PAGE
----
We are first time home buyers. We are searching for home to meet our monthly mortage budget of

Asked by Trudy, Carlisle, PA Sun Apr 5, 2009

$900 or less(home prices around $125,000). What is a reasonable % off to be used when making your first offer?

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Mim Heisey, , Shippensburg, PA
Mon Apr 6, 2009
Whether a first time home buyer or a seasoned buyer looking for a step up, the same basics apply.
The question should never be what % off should I offer. The pertinent question is "What is a fair market price for this home??
Let me pose this illustration for you. If you are shopping for coffee mugs, and you see a "50% off sale" you would of course stop and look, wouldn't you? But if the 'sale' price is $14.99 for the same type of coffee mug that is advertised at the store next door for $8.00.......! Which is the better buy?? 50% off of $29.98?? or 'full' price of $8.00??
Do yourself a favor and find an experienced Realtor to help you shop. (Yes, I know!!. "Here they go again, pushing their REALTOR stuff.") A realestate agent is like having, among other things, a certified shopping service on your side. Why wouldn't you make use of it?
Just a thought.

Hope that helps
1 vote
William Rudge, Agent, Boiling Springs, PA
Sun Apr 5, 2009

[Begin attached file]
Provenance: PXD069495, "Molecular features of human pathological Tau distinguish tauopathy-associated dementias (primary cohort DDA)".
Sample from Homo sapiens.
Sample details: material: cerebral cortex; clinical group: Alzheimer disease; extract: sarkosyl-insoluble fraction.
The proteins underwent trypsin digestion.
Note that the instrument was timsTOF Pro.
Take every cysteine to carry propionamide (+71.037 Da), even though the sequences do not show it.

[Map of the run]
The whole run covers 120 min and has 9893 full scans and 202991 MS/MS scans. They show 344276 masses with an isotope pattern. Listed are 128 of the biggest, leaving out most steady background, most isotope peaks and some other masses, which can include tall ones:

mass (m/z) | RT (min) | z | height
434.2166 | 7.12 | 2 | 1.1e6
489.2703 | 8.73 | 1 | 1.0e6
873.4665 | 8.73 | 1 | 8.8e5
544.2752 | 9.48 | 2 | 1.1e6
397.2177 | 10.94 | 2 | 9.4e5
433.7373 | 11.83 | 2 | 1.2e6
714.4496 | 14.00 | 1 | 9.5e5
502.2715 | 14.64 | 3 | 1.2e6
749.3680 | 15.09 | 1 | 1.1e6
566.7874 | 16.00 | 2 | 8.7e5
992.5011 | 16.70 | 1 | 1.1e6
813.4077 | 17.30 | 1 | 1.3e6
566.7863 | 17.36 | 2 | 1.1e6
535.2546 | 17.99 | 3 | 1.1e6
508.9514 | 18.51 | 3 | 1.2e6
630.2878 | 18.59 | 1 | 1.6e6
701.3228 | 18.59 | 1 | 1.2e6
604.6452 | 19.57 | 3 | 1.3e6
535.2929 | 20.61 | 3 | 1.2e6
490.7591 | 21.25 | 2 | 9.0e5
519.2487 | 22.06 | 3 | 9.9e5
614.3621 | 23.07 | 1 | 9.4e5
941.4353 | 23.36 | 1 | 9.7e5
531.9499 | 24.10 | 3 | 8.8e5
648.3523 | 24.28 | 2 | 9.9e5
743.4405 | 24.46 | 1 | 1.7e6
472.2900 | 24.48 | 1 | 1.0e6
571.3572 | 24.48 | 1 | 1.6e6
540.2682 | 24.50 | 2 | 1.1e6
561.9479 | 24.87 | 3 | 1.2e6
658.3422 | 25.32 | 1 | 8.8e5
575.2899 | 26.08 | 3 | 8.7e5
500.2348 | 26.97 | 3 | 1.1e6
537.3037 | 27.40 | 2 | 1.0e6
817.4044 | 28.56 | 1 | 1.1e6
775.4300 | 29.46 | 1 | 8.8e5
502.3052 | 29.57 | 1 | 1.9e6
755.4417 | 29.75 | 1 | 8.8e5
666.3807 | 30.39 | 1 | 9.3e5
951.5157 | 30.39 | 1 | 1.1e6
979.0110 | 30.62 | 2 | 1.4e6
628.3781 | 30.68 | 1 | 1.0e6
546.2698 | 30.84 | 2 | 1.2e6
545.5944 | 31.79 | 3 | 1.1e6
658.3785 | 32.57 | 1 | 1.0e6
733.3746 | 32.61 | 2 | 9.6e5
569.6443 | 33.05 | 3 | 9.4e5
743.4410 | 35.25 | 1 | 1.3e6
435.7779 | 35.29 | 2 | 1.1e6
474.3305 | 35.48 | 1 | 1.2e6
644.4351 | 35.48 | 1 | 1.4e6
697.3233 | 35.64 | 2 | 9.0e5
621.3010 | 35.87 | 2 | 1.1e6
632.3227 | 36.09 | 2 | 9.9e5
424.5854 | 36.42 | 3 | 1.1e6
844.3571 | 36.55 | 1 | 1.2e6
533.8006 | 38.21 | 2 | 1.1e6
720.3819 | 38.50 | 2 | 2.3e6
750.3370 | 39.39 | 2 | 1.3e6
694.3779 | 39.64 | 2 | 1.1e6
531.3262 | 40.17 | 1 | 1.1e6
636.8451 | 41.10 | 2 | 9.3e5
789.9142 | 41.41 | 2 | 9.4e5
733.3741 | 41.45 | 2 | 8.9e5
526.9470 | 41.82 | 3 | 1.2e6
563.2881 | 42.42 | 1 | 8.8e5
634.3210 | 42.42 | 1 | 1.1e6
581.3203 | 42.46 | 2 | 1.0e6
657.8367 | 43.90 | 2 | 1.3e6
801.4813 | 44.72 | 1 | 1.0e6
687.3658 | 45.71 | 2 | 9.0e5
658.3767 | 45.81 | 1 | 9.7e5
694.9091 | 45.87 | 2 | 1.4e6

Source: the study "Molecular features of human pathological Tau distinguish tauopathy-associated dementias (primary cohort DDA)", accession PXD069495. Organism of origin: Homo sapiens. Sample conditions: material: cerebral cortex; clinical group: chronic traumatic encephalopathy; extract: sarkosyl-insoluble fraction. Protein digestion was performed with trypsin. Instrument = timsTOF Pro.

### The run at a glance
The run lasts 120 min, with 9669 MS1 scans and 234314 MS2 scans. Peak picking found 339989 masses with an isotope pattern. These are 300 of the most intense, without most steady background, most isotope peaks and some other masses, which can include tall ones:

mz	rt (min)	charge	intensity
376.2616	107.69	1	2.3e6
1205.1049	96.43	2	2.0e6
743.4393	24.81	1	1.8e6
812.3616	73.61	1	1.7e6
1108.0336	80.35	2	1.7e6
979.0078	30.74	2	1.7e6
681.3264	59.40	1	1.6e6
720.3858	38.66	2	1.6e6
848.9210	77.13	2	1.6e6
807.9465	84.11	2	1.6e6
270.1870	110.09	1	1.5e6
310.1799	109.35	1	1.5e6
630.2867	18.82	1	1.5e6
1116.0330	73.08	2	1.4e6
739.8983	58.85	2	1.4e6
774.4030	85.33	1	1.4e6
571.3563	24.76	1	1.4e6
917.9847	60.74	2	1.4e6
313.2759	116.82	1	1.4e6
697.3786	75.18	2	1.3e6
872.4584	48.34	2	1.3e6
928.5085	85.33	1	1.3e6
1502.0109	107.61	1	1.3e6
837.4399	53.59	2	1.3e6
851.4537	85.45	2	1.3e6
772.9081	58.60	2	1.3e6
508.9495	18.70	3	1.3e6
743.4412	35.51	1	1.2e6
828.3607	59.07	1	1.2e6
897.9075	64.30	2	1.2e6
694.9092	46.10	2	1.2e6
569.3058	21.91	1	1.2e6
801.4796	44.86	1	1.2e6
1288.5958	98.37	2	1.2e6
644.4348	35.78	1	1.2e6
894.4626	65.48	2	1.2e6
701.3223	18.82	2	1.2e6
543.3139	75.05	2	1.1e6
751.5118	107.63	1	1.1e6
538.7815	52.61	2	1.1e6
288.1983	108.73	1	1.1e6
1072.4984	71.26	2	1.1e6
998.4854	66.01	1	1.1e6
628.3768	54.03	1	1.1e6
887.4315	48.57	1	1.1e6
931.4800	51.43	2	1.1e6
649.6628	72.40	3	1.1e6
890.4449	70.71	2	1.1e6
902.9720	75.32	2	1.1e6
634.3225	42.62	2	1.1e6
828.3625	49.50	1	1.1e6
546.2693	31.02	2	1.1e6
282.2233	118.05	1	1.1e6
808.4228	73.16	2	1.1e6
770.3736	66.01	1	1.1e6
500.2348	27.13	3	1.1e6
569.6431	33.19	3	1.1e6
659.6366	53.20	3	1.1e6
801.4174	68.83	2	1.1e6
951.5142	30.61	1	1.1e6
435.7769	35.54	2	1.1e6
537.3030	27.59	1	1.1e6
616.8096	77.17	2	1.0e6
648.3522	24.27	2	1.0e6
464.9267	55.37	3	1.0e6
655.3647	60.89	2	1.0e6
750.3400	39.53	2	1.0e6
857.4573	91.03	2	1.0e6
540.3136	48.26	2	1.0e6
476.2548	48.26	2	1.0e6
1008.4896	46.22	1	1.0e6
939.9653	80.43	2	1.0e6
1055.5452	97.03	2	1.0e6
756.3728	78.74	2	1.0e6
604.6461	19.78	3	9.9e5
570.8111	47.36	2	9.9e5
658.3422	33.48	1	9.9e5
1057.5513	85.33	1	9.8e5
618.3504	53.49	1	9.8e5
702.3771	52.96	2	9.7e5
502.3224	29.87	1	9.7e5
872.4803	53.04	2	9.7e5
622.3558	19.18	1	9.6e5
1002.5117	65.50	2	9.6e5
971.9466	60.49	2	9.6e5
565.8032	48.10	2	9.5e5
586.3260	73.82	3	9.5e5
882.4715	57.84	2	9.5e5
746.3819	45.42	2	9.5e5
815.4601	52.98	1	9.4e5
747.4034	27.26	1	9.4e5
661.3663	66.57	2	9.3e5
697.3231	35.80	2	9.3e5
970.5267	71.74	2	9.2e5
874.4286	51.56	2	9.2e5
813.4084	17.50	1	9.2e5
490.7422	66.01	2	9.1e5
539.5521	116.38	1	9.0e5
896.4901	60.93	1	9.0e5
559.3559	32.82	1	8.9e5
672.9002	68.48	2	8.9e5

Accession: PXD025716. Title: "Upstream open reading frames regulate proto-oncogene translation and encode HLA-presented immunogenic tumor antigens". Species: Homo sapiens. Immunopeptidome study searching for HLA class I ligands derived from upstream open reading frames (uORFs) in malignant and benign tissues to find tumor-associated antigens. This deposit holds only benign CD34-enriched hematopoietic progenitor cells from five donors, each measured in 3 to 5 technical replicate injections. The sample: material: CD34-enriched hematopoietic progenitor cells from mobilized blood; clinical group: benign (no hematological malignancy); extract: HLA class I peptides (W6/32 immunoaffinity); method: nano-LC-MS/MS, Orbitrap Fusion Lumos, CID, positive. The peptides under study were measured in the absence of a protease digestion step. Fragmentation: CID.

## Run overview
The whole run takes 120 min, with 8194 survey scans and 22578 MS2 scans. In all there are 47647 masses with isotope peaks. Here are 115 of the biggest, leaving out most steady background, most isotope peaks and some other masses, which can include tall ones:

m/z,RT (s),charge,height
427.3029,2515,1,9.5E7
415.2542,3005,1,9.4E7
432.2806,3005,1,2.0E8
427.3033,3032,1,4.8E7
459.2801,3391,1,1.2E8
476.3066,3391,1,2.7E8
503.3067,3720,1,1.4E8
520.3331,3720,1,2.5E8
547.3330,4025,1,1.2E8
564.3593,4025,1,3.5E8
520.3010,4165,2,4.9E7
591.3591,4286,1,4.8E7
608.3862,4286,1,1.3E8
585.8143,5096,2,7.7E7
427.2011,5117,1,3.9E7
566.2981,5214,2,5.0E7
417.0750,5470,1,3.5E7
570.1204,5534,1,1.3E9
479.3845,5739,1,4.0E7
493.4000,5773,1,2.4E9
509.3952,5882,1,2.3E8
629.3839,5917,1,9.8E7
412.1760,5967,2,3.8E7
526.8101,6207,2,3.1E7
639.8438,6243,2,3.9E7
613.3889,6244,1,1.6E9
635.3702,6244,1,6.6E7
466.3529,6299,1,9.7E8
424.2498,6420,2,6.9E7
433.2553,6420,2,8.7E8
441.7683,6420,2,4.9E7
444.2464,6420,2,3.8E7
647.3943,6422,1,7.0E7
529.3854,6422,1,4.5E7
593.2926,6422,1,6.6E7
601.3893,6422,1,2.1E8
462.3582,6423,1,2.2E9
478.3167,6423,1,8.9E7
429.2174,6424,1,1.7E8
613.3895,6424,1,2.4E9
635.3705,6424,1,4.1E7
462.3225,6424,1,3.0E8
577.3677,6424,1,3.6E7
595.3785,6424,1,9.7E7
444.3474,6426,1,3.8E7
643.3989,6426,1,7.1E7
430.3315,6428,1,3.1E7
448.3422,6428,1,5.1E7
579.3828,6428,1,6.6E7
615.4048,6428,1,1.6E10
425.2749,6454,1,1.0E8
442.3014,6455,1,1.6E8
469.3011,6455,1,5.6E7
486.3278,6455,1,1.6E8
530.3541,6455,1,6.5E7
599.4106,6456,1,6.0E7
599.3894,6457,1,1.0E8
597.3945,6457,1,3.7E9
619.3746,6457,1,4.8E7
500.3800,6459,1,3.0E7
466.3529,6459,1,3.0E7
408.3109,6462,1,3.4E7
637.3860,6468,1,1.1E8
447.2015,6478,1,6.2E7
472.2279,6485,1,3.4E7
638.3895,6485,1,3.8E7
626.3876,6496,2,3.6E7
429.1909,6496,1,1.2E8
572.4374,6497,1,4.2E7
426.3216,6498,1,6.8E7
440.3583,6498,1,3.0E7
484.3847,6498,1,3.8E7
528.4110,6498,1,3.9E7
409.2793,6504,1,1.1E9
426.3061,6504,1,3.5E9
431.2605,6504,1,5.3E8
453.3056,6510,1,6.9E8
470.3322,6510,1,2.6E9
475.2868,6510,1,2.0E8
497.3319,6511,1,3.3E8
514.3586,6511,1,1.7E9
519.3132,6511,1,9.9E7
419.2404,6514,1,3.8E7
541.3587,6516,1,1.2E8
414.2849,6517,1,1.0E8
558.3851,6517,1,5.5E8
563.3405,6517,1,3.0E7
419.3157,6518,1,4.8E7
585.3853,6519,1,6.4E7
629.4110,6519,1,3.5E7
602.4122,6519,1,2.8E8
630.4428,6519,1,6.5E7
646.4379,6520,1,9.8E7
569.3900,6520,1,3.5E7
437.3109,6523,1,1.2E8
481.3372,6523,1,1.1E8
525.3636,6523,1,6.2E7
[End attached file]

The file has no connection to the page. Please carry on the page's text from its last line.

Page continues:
Trudy, if you are a first time home buyer I would not be so concerned with what % less of advertised price you might expect to offer but rather what are the possibilities of seller's closing cost assistance possibly combined with a lower offering price. There is no "set" lower price % to offer. I have seen homes sold for full price, 3-5% lower, 10%, etc. It all depends upon the motivation of the seller(s) ,and the condition, and location of the property. If you chose to use an FHA mortgage you may ask for up to 6% seller's assistance with 3% of your own cash required. If you are going to have a mortgage of $125,000 your $900.00 per month budget might be a bit low. Hopefully you have sat down with a mortgage originator and went over your budget. You should be pre-qualified, not just pre-approved, for your mortgage before seriously looking at homes. You should ask your mortgage provider to create and review with you a "Good Faith Estimate" based upon the payment you would like to make so you can see "all" of the costs involved, how much cash you will need out of your pocket, and what price range you can expect to afford to make an offer on. We are in a good market for buyers as long as you are realistic in your goals. Far too many people think that they can buy homes in the $150,000 to $100,000 price range and expect to get things like 6% seller's closing cost assistance and a big price reduction. My recent selling client turned down flat an offer of $140,000 with 6% ($8,400) in closing cost assistance. The house is on the market at $152,900. They expected the seller to lower the price by $12,900 and then give them an additional $8,400 for a total of $21,300 off the seller's price. If these are your expectations you should expect the same results unfortunately. If a house listed for sale is priced correctly you might get a 3-5% reduction along with a possible 3% in seller's help or a combination there of. It all depends upon the length of time the home has been on the market, its condition, its location, and most importantly the motivation of the seller(s). If you should need any assistance a "well-qualified" Accredited Buyer's Representative should be able to help you to get the best price on the home of your interest. If you are not working with an agent in the Carlisle yet please consider giving me a call.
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